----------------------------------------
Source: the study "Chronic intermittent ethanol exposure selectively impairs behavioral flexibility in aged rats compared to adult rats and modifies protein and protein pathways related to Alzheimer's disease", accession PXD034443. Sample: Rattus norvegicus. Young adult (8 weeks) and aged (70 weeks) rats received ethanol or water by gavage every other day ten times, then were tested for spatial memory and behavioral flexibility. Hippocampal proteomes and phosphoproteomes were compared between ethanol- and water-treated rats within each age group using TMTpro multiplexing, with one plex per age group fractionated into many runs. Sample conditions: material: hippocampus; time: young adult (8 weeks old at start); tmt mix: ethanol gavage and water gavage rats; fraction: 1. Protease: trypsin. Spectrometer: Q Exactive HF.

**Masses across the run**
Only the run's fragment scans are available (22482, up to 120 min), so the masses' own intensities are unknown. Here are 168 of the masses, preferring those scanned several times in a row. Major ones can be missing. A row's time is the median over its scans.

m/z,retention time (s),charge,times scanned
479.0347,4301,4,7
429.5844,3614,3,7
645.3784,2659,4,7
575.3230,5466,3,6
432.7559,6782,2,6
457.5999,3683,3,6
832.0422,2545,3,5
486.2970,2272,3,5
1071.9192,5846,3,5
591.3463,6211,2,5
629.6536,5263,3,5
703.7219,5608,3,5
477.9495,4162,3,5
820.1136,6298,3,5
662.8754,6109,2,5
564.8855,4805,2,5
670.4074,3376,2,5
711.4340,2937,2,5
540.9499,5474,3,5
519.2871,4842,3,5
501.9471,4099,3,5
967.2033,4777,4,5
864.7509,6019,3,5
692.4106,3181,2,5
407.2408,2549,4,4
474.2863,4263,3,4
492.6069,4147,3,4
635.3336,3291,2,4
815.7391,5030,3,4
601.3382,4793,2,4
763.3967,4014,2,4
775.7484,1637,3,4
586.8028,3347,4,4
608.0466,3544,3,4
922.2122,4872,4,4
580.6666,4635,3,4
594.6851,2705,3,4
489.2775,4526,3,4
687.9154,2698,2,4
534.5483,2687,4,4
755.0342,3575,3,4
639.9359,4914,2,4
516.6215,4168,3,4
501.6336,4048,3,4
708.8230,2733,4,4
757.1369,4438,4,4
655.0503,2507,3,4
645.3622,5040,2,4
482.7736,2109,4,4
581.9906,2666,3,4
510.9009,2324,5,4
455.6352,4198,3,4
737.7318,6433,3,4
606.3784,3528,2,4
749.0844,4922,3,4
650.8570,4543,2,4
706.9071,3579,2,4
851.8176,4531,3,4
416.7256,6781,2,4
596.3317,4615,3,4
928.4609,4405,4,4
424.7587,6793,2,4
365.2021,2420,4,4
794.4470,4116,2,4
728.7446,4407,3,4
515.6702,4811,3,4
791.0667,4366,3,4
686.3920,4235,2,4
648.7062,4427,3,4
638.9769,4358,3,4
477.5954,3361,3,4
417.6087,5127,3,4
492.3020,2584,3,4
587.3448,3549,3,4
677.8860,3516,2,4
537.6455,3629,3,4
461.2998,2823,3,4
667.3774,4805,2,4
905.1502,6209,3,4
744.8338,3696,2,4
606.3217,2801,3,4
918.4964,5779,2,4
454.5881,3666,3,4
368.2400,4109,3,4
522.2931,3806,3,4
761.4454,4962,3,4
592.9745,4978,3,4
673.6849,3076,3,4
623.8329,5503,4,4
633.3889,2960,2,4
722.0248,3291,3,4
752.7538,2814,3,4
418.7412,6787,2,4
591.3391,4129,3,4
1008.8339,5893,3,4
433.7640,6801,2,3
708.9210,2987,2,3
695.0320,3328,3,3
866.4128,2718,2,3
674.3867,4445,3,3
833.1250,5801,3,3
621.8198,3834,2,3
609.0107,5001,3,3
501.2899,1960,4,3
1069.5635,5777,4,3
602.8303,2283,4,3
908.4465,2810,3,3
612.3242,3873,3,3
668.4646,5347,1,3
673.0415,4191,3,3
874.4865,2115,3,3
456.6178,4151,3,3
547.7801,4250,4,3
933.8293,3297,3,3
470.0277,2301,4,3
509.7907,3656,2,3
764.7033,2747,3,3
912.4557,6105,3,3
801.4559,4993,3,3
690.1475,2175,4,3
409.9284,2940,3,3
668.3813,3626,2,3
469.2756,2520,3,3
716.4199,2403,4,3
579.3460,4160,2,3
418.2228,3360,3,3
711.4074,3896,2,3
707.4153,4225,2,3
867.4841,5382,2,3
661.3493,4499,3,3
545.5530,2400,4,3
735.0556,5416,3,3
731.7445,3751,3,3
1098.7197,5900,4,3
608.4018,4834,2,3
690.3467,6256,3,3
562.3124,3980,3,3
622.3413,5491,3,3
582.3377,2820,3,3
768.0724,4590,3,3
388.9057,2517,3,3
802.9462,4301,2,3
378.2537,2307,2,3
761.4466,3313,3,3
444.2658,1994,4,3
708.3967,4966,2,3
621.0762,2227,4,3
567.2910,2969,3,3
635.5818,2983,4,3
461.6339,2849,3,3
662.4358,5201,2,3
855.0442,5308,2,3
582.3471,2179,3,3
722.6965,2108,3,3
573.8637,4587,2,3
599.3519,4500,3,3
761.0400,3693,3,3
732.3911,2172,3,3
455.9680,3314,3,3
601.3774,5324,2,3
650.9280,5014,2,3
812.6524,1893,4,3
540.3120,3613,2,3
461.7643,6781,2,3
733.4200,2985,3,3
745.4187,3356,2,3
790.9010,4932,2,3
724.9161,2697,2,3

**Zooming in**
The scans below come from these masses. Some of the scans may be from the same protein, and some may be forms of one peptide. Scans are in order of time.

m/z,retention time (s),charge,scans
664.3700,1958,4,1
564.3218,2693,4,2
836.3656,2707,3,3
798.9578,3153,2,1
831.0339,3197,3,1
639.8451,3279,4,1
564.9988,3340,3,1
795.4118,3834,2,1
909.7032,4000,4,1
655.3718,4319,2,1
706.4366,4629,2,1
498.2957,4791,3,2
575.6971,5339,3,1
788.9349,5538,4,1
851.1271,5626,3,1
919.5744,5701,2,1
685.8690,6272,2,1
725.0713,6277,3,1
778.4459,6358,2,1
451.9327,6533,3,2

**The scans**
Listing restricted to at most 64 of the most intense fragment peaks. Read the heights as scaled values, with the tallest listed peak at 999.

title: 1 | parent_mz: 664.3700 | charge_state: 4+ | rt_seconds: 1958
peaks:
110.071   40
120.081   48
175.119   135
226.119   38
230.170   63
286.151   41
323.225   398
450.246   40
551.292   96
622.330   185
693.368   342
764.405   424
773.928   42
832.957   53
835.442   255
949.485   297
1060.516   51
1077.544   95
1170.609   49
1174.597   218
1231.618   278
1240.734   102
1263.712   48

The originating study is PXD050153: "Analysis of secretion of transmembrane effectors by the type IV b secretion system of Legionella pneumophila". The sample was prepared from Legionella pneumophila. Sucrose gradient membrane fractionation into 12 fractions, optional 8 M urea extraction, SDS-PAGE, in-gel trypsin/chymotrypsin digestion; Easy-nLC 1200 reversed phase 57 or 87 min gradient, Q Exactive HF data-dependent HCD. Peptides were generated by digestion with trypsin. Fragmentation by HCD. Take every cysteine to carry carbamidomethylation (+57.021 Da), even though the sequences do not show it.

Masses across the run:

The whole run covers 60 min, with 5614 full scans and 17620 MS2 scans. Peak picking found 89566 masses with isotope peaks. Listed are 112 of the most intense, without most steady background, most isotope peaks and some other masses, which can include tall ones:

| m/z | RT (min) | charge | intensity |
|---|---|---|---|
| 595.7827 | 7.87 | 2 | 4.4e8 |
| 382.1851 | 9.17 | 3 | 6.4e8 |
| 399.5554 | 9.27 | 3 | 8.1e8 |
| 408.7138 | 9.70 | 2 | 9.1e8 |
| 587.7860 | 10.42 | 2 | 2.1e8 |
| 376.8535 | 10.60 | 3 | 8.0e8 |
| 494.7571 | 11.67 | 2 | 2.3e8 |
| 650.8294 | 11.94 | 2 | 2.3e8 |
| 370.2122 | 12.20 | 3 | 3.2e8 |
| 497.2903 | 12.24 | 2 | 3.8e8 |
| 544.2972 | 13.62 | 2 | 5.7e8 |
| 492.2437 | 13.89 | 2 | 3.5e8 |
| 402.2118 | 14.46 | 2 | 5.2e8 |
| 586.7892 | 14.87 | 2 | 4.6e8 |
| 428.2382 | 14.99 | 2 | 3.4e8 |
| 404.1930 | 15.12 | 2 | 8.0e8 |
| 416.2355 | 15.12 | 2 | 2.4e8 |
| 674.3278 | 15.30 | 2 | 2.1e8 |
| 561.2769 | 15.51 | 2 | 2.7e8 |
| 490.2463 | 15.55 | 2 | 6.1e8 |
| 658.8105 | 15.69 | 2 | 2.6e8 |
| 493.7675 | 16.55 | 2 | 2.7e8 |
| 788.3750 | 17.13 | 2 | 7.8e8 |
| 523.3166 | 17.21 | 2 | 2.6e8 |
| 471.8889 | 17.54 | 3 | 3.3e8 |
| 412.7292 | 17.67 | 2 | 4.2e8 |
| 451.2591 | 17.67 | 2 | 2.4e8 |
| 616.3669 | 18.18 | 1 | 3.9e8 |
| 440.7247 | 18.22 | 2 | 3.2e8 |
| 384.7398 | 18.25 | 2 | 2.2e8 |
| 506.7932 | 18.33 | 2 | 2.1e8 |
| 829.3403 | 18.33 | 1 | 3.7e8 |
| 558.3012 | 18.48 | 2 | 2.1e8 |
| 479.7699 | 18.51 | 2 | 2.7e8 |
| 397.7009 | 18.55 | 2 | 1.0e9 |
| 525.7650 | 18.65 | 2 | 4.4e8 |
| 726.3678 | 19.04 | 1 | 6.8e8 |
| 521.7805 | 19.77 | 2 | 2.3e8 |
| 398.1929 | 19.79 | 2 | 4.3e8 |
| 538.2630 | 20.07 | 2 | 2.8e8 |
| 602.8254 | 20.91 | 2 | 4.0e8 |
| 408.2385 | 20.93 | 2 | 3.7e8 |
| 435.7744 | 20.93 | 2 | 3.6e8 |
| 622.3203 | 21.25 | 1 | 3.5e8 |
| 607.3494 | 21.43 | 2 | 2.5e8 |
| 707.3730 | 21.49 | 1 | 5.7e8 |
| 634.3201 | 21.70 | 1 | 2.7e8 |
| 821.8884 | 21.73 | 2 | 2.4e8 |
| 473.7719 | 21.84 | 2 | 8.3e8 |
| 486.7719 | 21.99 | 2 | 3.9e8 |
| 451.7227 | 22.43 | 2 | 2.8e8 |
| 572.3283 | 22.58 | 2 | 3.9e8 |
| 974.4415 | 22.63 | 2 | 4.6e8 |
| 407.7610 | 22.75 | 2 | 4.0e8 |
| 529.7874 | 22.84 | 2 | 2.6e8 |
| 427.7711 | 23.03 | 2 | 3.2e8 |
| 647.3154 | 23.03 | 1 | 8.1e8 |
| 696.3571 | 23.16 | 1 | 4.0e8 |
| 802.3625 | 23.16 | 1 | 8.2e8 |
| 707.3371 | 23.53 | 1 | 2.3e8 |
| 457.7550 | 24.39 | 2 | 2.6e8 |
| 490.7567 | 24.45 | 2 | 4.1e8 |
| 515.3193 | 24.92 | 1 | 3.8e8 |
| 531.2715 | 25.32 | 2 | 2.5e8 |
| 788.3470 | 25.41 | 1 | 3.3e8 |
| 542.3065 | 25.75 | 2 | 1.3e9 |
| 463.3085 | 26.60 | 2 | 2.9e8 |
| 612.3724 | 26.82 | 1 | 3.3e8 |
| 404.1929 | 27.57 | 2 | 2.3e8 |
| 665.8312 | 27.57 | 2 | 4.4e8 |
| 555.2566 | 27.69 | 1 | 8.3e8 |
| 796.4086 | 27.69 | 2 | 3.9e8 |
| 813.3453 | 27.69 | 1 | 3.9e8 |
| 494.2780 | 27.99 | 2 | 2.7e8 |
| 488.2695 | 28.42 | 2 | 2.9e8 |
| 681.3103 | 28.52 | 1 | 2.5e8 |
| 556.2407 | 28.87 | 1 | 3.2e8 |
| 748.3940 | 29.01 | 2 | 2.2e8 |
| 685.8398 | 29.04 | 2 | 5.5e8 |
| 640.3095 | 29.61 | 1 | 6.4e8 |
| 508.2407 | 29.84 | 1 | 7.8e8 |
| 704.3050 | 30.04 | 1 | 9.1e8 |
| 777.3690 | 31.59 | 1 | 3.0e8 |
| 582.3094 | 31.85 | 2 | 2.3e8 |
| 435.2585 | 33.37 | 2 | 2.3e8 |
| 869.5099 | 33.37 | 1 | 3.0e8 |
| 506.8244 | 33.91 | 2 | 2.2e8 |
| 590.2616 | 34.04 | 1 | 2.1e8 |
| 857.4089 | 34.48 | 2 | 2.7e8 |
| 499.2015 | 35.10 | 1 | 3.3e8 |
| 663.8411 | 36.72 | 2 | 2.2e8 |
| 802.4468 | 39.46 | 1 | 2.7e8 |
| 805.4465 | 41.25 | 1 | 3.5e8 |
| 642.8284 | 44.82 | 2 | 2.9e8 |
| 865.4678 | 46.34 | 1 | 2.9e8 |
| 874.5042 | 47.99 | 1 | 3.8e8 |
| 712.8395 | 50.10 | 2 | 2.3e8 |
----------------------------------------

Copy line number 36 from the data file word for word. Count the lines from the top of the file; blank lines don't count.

775.7484,1637,3,4